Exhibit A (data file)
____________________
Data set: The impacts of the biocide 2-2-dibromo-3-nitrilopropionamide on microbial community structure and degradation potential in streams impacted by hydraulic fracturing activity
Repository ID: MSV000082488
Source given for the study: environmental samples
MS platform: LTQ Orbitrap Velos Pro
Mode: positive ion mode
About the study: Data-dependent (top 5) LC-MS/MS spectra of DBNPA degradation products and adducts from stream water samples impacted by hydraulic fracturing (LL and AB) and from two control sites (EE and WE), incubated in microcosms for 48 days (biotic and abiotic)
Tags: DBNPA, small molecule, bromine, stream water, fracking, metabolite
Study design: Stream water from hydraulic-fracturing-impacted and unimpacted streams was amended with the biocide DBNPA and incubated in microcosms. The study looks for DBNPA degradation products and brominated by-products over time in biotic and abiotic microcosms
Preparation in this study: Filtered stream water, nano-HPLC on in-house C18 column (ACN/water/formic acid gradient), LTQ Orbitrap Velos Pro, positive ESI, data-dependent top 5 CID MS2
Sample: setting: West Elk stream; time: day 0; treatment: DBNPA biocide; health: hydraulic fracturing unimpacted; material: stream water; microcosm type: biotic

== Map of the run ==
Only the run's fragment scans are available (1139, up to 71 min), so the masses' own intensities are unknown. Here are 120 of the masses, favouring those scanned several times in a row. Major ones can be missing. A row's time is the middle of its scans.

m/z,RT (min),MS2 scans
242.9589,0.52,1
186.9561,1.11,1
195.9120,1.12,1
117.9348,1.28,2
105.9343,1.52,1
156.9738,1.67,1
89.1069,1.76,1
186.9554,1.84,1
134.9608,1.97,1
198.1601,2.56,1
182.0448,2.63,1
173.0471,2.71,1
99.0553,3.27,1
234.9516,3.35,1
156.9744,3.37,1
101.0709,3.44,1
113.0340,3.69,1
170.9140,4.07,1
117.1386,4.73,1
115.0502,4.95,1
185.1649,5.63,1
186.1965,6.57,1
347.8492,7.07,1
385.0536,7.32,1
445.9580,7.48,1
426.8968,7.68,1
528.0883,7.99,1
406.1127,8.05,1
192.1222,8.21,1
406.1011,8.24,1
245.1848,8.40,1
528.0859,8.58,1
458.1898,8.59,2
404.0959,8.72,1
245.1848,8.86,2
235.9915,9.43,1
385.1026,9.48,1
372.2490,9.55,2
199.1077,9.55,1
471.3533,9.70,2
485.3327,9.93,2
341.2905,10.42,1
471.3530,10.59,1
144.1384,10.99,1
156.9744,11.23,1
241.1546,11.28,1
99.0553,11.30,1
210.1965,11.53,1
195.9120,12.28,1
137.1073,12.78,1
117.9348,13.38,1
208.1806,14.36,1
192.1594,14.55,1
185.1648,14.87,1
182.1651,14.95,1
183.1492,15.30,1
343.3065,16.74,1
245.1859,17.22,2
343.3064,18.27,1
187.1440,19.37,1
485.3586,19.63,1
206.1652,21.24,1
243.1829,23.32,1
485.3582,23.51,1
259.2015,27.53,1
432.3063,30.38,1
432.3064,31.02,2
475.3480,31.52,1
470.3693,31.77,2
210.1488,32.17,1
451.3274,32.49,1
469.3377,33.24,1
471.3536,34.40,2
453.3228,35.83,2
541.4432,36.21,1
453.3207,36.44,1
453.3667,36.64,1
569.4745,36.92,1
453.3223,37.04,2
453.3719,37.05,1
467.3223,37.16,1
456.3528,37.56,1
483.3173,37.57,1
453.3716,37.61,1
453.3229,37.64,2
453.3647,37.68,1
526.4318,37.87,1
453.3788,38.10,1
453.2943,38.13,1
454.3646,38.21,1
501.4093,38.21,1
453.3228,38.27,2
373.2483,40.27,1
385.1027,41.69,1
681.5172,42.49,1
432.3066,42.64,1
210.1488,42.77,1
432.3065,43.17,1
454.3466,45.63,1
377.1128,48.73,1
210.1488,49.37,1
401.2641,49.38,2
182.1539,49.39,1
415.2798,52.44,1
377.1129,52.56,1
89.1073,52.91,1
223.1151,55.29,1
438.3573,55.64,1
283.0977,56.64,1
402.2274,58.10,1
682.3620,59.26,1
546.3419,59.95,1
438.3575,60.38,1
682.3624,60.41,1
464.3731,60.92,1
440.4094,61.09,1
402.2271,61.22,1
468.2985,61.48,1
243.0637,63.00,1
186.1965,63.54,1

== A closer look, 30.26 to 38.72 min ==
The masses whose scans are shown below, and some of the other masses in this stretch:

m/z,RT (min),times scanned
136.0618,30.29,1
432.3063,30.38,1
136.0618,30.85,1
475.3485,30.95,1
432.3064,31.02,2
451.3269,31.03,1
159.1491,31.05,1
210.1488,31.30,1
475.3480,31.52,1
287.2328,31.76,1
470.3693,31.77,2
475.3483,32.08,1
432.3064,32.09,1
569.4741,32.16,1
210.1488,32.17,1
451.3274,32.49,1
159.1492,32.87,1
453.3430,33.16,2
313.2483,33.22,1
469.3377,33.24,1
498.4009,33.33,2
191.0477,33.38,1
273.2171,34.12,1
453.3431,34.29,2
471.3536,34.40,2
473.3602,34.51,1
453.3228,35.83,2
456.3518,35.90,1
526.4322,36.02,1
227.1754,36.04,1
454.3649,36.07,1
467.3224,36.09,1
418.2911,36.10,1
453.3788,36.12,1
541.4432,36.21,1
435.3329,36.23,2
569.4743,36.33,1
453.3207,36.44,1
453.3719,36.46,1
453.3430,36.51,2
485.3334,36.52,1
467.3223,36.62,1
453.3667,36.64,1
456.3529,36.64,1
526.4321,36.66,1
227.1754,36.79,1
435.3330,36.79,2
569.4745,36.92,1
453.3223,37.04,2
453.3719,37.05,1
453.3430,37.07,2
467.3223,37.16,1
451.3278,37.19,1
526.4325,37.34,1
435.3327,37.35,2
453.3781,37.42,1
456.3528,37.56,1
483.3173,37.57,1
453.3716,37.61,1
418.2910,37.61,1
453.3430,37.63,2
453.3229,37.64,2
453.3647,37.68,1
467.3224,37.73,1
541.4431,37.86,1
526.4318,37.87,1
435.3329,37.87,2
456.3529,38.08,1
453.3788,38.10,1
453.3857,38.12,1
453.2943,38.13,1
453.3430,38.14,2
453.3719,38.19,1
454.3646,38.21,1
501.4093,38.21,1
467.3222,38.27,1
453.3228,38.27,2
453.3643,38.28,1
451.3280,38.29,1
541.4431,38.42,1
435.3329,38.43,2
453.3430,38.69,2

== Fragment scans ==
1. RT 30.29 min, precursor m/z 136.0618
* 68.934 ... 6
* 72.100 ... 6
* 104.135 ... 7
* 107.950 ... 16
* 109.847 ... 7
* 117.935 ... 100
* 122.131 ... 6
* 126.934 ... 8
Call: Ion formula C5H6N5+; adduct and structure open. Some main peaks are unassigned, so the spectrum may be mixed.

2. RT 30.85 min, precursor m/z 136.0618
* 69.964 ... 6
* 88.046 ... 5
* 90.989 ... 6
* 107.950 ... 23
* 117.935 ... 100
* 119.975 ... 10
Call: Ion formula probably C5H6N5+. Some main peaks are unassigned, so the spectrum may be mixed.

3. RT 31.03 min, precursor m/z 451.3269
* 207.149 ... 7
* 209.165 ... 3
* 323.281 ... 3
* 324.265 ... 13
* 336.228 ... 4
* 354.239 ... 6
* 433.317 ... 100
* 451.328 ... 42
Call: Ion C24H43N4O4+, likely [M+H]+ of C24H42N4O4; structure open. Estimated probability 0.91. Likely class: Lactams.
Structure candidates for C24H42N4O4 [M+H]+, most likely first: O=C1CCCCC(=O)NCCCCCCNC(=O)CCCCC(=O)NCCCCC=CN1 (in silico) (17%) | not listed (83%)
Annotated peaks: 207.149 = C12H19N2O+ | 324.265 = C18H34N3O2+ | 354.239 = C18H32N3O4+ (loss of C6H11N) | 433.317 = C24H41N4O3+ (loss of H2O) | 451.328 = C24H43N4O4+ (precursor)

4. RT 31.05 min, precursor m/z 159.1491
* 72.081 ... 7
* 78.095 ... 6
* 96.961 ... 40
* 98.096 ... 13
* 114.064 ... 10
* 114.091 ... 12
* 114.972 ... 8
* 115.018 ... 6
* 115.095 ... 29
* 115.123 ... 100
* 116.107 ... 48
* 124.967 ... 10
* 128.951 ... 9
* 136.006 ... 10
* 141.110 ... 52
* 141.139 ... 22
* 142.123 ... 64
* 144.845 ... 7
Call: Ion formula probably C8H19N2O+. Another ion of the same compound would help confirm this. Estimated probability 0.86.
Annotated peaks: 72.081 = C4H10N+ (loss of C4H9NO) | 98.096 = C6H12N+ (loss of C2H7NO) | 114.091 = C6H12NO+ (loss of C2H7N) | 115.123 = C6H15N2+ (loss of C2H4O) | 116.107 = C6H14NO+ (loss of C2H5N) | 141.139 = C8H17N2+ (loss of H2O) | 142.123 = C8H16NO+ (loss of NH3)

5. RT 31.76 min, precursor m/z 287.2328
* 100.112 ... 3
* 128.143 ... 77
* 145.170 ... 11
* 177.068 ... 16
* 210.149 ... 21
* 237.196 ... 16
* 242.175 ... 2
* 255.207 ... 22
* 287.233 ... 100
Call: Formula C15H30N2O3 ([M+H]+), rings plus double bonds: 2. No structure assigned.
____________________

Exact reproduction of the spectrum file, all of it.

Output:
Data set: The impacts of the biocide 2-2-dibromo-3-nitrilopropionamide on microbial community structure and degradation potential in streams impacted by hydraulic fracturing activity
Repository ID: MSV000082488
Source given for the study: environmental samples
MS platform: LTQ Orbitrap Velos Pro
Mode: positive ion mode
About the study: Data-dependent (top 5) LC-MS/MS spectra of DBNPA degradation products and adducts from stream water samples impacted by hydraulic fracturing (LL and AB) and from two control sites (EE and WE), incubated in microcosms for 48 days (biotic and abiotic)
Tags: DBNPA, small molecule, bromine, stream water, fracking, metabolite
Study design: Stream water from hydraulic-fracturing-impacted and unimpacted streams was amended with the biocide DBNPA and incubated in microcosms. The study looks for DBNPA degradation products and brominated by-products over time in biotic and abiotic microcosms
Preparation in this study: Filtered stream water, nano-HPLC on in-house C18 column (ACN/water/formic acid gradient), LTQ Orbitrap Velos Pro, positive ESI, data-dependent top 5 CID MS2
Sample: setting: West Elk stream; time: day 0; treatment: DBNPA biocide; health: hydraulic fracturing unimpacted; material: stream water; microcosm type: biotic

== Map of the run ==
Only the run's fragment scans are available (1139, up to 71 min), so the masses' own intensities are unknown. Here are 120 of the masses, favouring those scanned several times in a row. Major ones can be missing. A row's time is the middle of its scans.

m/z,RT (min),MS2 scans
242.9589,0.52,1
186.9561,1.11,1
195.9120,1.12,1
117.9348,1.28,2
105.9343,1.52,1
156.9738,1.67,1
89.1069,1.76,1
186.9554,1.84,1
134.9608,1.97,1
198.1601,2.56,1
182.0448,2.63,1
173.0471,2.71,1
99.0553,3.27,1
234.9516,3.35,1
156.9744,3.37,1
101.0709,3.44,1
113.0340,3.69,1
170.9140,4.07,1
117.1386,4.73,1
115.0502,4.95,1
185.1649,5.63,1
186.1965,6.57,1
347.8492,7.07,1
385.0536,7.32,1
445.9580,7.48,1
426.8968,7.68,1
528.0883,7.99,1
406.1127,8.05,1
192.1222,8.21,1
406.1011,8.24,1
245.1848,8.40,1
528.0859,8.58,1
458.1898,8.59,2
404.0959,8.72,1
245.1848,8.86,2
235.9915,9.43,1
385.1026,9.48,1
372.2490,9.55,2
199.1077,9.55,1
471.3533,9.70,2
485.3327,9.93,2
341.2905,10.42,1
471.3530,10.59,1
144.1384,10.99,1
156.9744,11.23,1
241.1546,11.28,1
99.0553,11.30,1
210.1965,11.53,1
195.9120,12.28,1
137.1073,12.78,1
117.9348,13.38,1
208.1806,14.36,1
192.1594,14.55,1
185.1648,14.87,1
182.1651,14.95,1
183.1492,15.30,1
343.3065,16.74,1
245.1859,17.22,2
343.3064,18.27,1
187.1440,19.37,1
485.3586,19.63,1
206.1652,21.24,1
243.1829,23.32,1
485.3582,23.51,1
259.2015,27.53,1
432.3063,30.38,1
432.3064,31.02,2
475.3480,31.52,1
470.3693,31.77,2
210.1488,32.17,1
451.3274,32.49,1
469.3377,33.24,1
471.3536,34.40,2
453.3228,35.83,2
541.4432,36.21,1
453.3207,36.44,1
453.3667,36.64,1
569.4745,36.92,1
453.3223,37.04,2
453.3719,37.05,1
467.3223,37.16,1
456.3528,37.56,1
483.3173,37.57,1
453.3716,37.61,1
453.3229,37.64,2
453.3647,37.68,1
526.4318,37.87,1
453.3788,38.10,1
453.2943,38.13,1
454.3646,38.21,1
501.4093,38.21,1
453.3228,38.27,2
373.2483,40.27,1
385.1027,41.69,1
681.5172,42.49,1
432.3066,42.64,1
210.1488,42.77,1
432.3065,43.17,1
454.3466,45.63,1
377.1128,48.73,1
210.1488,49.37,1
401.2641,49.38,2
182.1539,49.39,1
415.2798,52.44,1
377.1129,52.56,1
89.1073,52.91,1
223.1151,55.29,1
438.3573,55.64,1
283.0977,56.64,1
402.2274,58.10,1
682.3620,59.26,1
546.3419,59.95,1
438.3575,60.38,1
682.3624,60.41,1
464.3731,60.92,1
440.4094,61.09,1
402.2271,61.22,1
468.2985,61.48,1
243.0637,63.00,1
186.1965,63.54,1

== A closer look, 30.26 to 38.72 min ==
The masses whose scans are shown below, and some of the other masses in this stretch:

m/z,RT (min),times scanned
136.0618,30.29,1
432.3063,30.38,1
136.0618,30.85,1
475.3485,30.95,1
432.3064,31.02,2
451.3269,31.03,1
159.1491,31.05,1
210.1488,31.30,1
475.3480,31.52,1
287.2328,31.76,1
470.3693,31.77,2
475.3483,32.08,1
432.3064,32.09,1
569.4741,32.16,1
210.1488,32.17,1
451.3274,32.49,1
159.1492,32.87,1
453.3430,33.16,2
313.2483,33.22,1
469.3377,33.24,1
498.4009,33.33,2
191.0477,33.38,1
273.2171,34.12,1
453.3431,34.29,2
471.3536,34.40,2
473.3602,34.51,1
453.3228,35.83,2
456.3518,35.90,1
526.4322,36.02,1
227.1754,36.04,1
454.3649,36.07,1
467.3224,36.09,1
418.2911,36.10,1
453.3788,36.12,1
541.4432,36.21,1
435.3329,36.23,2
569.4743,36.33,1
453.3207,36.44,1
453.3719,36.46,1
453.3430,36.51,2
485.3334,36.52,1
467.3223,36.62,1
453.3667,36.64,1
456.3529,36.64,1
526.4321,36.66,1
227.1754,36.79,1
435.3330,36.79,2
569.4745,36.92,1
453.3223,37.04,2
453.3719,37.05,1
453.3430,37.07,2
467.3223,37.16,1
451.3278,37.19,1
526.4325,37.34,1
435.3327,37.35,2
453.3781,37.42,1
456.3528,37.56,1
483.3173,37.57,1
453.3716,37.61,1
418.2910,37.61,1
453.3430,37.63,2
453.3229,37.64,2
453.3647,37.68,1
467.3224,37.73,1
541.4431,37.86,1
526.4318,37.87,1
435.3329,37.87,2
456.3529,38.08,1
453.3788,38.10,1
453.3857,38.12,1
453.2943,38.13,1
453.3430,38.14,2
453.3719,38.19,1
454.3646,38.21,1
501.4093,38.21,1
467.3222,38.27,1
453.3228,38.27,2
453.3643,38.28,1
451.3280,38.29,1
541.4431,38.42,1
435.3329,38.43,2
453.3430,38.69,2

== Fragment scans ==
1. RT 30.29 min, precursor m/z 136.0618
* 68.934 ... 6
* 72.100 ... 6
* 104.135 ... 7
* 107.950 ... 16
* 109.847 ... 7
* 117.935 ... 100
* 122.131 ... 6
* 126.934 ... 8
Call: Ion formula C5H6N5+; adduct and structure open. Some main peaks are unassigned, so the spectrum may be mixed.

2. RT 30.85 min, precursor m/z 136.0618
* 69.964 ... 6
* 88.046 ... 5
* 90.989 ... 6
* 107.950 ... 23
* 117.935 ... 100
* 119.975 ... 10
Call: Ion formula probably C5H6N5+. Some main peaks are unassigned, so the spectrum may be mixed.

3. RT 31.03 min, precursor m/z 451.3269
* 207.149 ... 7
* 209.165 ... 3
* 323.281 ... 3
* 324.265 ... 13
* 336.228 ... 4
* 354.239 ... 6
* 433.317 ... 100
* 451.328 ... 42
Call: Ion C24H43N4O4+, likely [M+H]+ of C24H42N4O4; structure open. Estimated probability 0.91. Likely class: Lactams.
Structure candidates for C24H42N4O4 [M+H]+, most likely first: O=C1CCCCC(=O)NCCCCCCNC(=O)CCCCC(=O)NCCCCC=CN1 (in silico) (17%) | not listed (83%)
Annotated peaks: 207.149 = C12H19N2O+ | 324.265 = C18H34N3O2+ | 354.239 = C18H32N3O4+ (loss of C6H11N) | 433.317 = C24H41N4O3+ (loss of H2O) | 451.328 = C24H43N4O4+ (precursor)

4. RT 31.05 min, precursor m/z 159.1491
* 72.081 ... 7
* 78.095 ... 6
* 96.961 ... 40
* 98.096 ... 13
* 114.064 ... 10
* 114.091 ... 12
* 114.972 ... 8
* 115.018 ... 6
* 115.095 ... 29
* 115.123 ... 100
* 116.107 ... 48
* 124.967 ... 10
* 128.951 ... 9
* 136.006 ... 10
* 141.110 ... 52
* 141.139 ... 22
* 142.123 ... 64
* 144.845 ... 7
Call: Ion formula probably C8H19N2O+. Another ion of the same compound would help confirm this. Estimated probability 0.86.
Annotated peaks: 72.081 = C4H10N+ (loss of C4H9NO) | 98.096 = C6H12N+ (loss of C2H7NO) | 114.091 = C6H12NO+ (loss of C2H7N) | 115.123 = C6H15N2+ (loss of C2H4O) | 116.107 = C6H14NO+ (loss of C2H5N) | 141.139 = C8H17N2+ (loss of H2O) | 142.123 = C8H16NO+ (loss of NH3)

5. RT 31.76 min, precursor m/z 287.2328
* 100.112 ... 3
* 128.143 ... 77
* 145.170 ... 11
* 177.068 ... 16
* 210.149 ... 21
* 237.196 ... 16
* 242.175 ... 2
* 255.207 ... 22
* 287.233 ... 100
Call: Formula C15H30N2O3 ([M+H]+), rings plus double bonds: 2. No structure assigned.